Of animals and stock at Lambing flats;

Farmers are always hard done by, especially in Australia. Has anyone ever tried growing anything in this unforgiving soil and climate? Recently the issue of animal cruelty has come up whereby the mulesing of sheep has drawn worldwide condemnation. Australian wool was boycotted and the video footage shown, of sheep getting plate size skin torn off around their anal and genital area, was hard to defend. Sheep were bred for large wool bearing surface areas. This resulted in sheep getting all those folds whereby the opportunistic Lucy fly would lay its eggs underneath the tail and when hatched, those larvae would eat some sheep alive. It is a cruel life.


Of course, the mulesing was not all that sheep have to endure. The cutting of tails has been done for decades as well and not only with sheep. The docking of tails has now been outlawed in dogs. Checking dog show websites the ‘Jack Russell’s’ are still shown without tails.  Who is still doing the cutting, and why?

Some of the farmers are now breeding sheep without loose skin and all sheep breeders are on notice to stop mulesing by 2010. In The Netherlands, after testing sheep with and without tails, the conclusion was that health problems between them was negligible and those without tails did not have any less problems. All tail cutting has now been banned there.

We have now enjoyed farm life for 13 years here and have resisted by hook and by crook all those things that one is expected to follow in animal husbandry. In fact we are probably the most negligent farmers around, albeit ‘hobby farmer’.

Livestock are increasingly being targeted by the large pharmaceutical corporations.  Vaccinations now are carried out at least twice a year, if not three to four times. Drenching against high worm burdens. Selenium, copper, zinc applications are also often favoured treatments in keeping animals. Then, molasses, vinegar, high protein pellets. All at high cost to the farmers and suggested as minimum supplements to keep all stock healthy. In fact, I suspect that at the back of farm sheds one could easily encounter complete chemical laboratories.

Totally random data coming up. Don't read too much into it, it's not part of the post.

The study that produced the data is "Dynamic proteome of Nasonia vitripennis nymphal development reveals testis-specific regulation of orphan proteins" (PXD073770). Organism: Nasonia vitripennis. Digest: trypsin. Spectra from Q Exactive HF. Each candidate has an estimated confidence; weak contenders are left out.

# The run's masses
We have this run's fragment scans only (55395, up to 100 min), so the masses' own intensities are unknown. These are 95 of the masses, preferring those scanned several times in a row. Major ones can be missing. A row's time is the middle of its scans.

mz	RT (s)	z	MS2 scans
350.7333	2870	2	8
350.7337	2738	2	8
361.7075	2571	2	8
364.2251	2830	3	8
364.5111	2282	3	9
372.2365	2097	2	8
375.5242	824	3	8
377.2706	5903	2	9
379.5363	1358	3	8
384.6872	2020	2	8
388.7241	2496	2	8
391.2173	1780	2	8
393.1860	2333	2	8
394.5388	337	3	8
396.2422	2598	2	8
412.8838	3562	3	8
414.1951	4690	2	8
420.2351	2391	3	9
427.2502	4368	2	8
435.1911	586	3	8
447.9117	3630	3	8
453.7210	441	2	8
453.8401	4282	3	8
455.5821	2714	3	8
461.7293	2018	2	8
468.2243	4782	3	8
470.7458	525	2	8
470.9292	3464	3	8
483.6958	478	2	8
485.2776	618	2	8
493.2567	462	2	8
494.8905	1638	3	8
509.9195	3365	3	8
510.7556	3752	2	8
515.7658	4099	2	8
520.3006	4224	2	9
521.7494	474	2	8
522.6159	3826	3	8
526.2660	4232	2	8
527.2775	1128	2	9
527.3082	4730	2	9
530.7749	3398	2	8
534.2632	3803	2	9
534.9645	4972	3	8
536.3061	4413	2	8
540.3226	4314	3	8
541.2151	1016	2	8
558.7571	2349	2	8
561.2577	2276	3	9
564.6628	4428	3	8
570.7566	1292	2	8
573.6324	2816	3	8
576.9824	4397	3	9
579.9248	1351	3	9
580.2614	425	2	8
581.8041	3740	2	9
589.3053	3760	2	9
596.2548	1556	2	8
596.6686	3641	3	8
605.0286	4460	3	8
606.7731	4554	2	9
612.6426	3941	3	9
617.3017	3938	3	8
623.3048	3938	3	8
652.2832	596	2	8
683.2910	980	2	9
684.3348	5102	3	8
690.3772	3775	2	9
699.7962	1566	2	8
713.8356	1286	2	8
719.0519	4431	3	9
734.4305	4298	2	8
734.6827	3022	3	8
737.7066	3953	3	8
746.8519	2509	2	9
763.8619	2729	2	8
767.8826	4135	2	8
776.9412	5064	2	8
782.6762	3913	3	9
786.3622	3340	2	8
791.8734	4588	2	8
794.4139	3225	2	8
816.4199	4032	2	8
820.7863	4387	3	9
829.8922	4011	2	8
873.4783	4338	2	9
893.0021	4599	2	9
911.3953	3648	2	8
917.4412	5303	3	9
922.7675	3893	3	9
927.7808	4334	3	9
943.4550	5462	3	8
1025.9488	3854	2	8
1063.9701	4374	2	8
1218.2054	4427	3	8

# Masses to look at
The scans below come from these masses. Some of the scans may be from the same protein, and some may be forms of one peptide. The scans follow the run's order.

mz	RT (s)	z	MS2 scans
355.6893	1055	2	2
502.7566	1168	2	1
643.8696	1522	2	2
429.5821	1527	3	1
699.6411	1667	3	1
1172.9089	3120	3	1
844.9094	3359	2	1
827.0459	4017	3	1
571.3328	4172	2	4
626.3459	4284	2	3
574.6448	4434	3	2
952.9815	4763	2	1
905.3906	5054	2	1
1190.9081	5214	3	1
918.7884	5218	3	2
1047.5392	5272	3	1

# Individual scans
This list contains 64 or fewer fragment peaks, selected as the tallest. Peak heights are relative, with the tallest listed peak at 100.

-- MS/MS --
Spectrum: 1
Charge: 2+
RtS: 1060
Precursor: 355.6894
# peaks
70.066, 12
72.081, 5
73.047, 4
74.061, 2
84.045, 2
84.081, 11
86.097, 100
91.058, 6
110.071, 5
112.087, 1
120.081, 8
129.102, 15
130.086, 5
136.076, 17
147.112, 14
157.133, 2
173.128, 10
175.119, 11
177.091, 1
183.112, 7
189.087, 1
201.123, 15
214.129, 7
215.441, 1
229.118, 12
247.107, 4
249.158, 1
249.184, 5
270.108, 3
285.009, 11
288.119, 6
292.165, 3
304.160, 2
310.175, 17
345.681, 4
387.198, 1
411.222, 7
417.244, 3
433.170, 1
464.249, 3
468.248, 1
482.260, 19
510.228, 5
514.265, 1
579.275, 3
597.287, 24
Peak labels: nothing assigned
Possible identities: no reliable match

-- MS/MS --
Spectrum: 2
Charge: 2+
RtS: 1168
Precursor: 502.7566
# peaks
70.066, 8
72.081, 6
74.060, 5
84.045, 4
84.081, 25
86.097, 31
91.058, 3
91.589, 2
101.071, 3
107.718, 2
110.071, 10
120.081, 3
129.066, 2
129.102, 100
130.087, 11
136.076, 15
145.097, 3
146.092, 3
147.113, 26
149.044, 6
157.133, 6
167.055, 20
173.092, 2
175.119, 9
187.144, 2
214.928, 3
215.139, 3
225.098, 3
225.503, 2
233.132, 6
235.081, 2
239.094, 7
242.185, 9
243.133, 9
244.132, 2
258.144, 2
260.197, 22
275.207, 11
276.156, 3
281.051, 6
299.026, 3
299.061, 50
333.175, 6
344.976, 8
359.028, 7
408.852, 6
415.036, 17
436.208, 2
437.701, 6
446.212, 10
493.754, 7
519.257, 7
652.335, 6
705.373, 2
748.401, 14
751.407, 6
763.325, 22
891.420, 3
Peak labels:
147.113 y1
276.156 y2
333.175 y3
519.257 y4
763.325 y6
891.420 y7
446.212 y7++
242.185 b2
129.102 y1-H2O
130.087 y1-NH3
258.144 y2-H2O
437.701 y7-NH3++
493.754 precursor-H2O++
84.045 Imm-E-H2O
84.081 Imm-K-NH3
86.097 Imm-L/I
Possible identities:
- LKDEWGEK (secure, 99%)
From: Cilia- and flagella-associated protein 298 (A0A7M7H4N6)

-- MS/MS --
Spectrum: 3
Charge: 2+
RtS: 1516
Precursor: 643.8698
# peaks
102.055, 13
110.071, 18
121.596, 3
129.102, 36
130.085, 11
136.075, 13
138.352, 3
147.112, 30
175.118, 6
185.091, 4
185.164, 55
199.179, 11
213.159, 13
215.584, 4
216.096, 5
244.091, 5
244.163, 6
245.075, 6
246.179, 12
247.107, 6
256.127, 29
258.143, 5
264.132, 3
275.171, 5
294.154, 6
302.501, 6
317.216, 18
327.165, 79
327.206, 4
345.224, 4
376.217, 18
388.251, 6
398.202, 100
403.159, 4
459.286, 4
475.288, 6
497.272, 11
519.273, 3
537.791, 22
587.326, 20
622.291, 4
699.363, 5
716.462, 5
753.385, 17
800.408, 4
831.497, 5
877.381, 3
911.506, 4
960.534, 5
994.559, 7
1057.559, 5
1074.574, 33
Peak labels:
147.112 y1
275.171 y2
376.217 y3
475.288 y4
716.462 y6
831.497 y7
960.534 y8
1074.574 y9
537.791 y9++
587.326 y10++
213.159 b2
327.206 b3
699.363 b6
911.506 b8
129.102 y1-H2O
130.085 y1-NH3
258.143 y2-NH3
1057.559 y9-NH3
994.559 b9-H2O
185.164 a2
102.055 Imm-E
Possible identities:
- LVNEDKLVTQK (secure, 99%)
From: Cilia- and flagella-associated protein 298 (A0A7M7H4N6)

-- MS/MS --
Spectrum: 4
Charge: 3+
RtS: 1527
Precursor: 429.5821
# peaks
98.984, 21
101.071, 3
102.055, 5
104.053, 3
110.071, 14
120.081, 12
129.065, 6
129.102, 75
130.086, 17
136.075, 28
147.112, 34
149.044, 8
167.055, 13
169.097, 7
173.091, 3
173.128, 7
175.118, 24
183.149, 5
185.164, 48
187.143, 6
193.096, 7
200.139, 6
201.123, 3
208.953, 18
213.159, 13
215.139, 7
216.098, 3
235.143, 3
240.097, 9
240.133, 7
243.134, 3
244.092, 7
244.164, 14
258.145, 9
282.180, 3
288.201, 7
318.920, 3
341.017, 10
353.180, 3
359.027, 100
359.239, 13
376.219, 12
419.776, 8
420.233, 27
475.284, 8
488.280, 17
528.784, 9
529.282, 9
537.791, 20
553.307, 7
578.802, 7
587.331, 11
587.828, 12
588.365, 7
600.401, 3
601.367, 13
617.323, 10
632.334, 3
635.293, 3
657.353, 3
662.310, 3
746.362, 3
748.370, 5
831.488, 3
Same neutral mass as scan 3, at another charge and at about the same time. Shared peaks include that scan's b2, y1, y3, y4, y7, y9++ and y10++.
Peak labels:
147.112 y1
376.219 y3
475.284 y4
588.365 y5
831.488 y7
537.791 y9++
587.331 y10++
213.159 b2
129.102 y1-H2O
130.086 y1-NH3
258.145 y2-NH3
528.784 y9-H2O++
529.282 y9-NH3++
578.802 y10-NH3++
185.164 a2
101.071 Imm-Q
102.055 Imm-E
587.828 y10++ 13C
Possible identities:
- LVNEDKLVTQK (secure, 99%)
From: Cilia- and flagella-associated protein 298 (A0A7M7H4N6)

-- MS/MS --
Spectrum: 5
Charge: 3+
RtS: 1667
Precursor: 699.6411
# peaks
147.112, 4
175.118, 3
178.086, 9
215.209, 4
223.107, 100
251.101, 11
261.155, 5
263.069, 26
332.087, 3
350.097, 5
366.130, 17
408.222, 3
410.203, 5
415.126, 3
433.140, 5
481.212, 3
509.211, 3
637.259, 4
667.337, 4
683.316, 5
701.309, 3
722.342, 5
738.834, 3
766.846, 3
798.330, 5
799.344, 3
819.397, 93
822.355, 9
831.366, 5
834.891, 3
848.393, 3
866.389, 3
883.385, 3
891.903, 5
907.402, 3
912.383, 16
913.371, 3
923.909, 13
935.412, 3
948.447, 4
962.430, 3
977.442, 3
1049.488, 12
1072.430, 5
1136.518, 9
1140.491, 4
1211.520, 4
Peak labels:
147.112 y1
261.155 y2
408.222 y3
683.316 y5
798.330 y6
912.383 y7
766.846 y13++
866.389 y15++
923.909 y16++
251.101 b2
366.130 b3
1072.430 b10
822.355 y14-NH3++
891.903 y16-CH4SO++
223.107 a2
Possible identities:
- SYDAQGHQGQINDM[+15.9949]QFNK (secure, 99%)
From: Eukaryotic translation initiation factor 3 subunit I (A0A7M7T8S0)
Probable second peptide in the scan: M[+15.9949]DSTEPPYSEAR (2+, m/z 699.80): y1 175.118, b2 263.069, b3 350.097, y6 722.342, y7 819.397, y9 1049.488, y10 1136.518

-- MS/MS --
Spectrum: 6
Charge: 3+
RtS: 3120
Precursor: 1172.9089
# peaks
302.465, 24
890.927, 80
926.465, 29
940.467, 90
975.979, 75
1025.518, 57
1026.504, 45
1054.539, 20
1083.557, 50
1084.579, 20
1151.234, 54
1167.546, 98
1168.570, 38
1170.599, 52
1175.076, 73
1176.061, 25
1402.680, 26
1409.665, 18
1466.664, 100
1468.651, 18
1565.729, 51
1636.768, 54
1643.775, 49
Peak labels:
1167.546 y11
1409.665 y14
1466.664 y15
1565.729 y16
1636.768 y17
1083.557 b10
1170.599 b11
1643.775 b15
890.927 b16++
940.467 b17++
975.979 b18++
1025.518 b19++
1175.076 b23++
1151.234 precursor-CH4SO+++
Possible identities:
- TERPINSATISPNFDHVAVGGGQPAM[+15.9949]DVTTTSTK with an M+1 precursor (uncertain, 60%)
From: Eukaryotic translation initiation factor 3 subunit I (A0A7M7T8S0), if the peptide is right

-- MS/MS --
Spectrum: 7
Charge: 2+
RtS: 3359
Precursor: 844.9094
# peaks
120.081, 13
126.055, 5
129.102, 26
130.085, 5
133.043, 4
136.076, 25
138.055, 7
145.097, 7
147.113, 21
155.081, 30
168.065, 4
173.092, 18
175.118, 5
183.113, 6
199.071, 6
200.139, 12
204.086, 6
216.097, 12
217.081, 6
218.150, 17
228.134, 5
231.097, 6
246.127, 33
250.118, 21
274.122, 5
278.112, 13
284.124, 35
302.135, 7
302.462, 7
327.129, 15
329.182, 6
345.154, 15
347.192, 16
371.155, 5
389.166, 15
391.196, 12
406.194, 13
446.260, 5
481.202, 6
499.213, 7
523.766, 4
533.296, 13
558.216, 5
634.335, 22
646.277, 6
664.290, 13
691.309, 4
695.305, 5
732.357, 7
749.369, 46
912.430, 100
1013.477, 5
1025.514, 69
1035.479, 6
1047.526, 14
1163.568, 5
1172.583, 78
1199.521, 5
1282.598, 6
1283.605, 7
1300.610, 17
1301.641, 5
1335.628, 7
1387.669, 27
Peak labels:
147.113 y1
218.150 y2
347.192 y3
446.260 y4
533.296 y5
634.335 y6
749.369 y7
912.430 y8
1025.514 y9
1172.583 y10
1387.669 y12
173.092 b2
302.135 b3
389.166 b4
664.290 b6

We decided against all advice and perhaps generally doing things opposite the accepted norms  to keep all chemical to animals to a minimum. We have never vaccinated nor drenched nor given molasses nor vinegar nor selenium nor copper or anything else to our animals and allowed them to eat what they find. We decided to do this because at earlier farm lives back in The Netherlands vetenarery care was mainly practised by governmental professionals. Animal health came before corporate profit then. It was rare to interfere with animals that were healthy.

So far we have covered animals. Let us have a closer look at the land. We bought our property that had the advantage of having been ‘unimproved’ meaning that it had no history of super phosphate being spread over the paddocks. This is what we wanted, and apart from spreading natural manure around, have never applied super phosphate. We are lucky in having a limey soil structure with acidity low. Now, the local shire inspects all this and gives out notices to spray weeds, the weeds need to be sprayed with increasing strengths and with a lethal combination in combating ‘herbicide resistance.’

It is not easy being a farmer.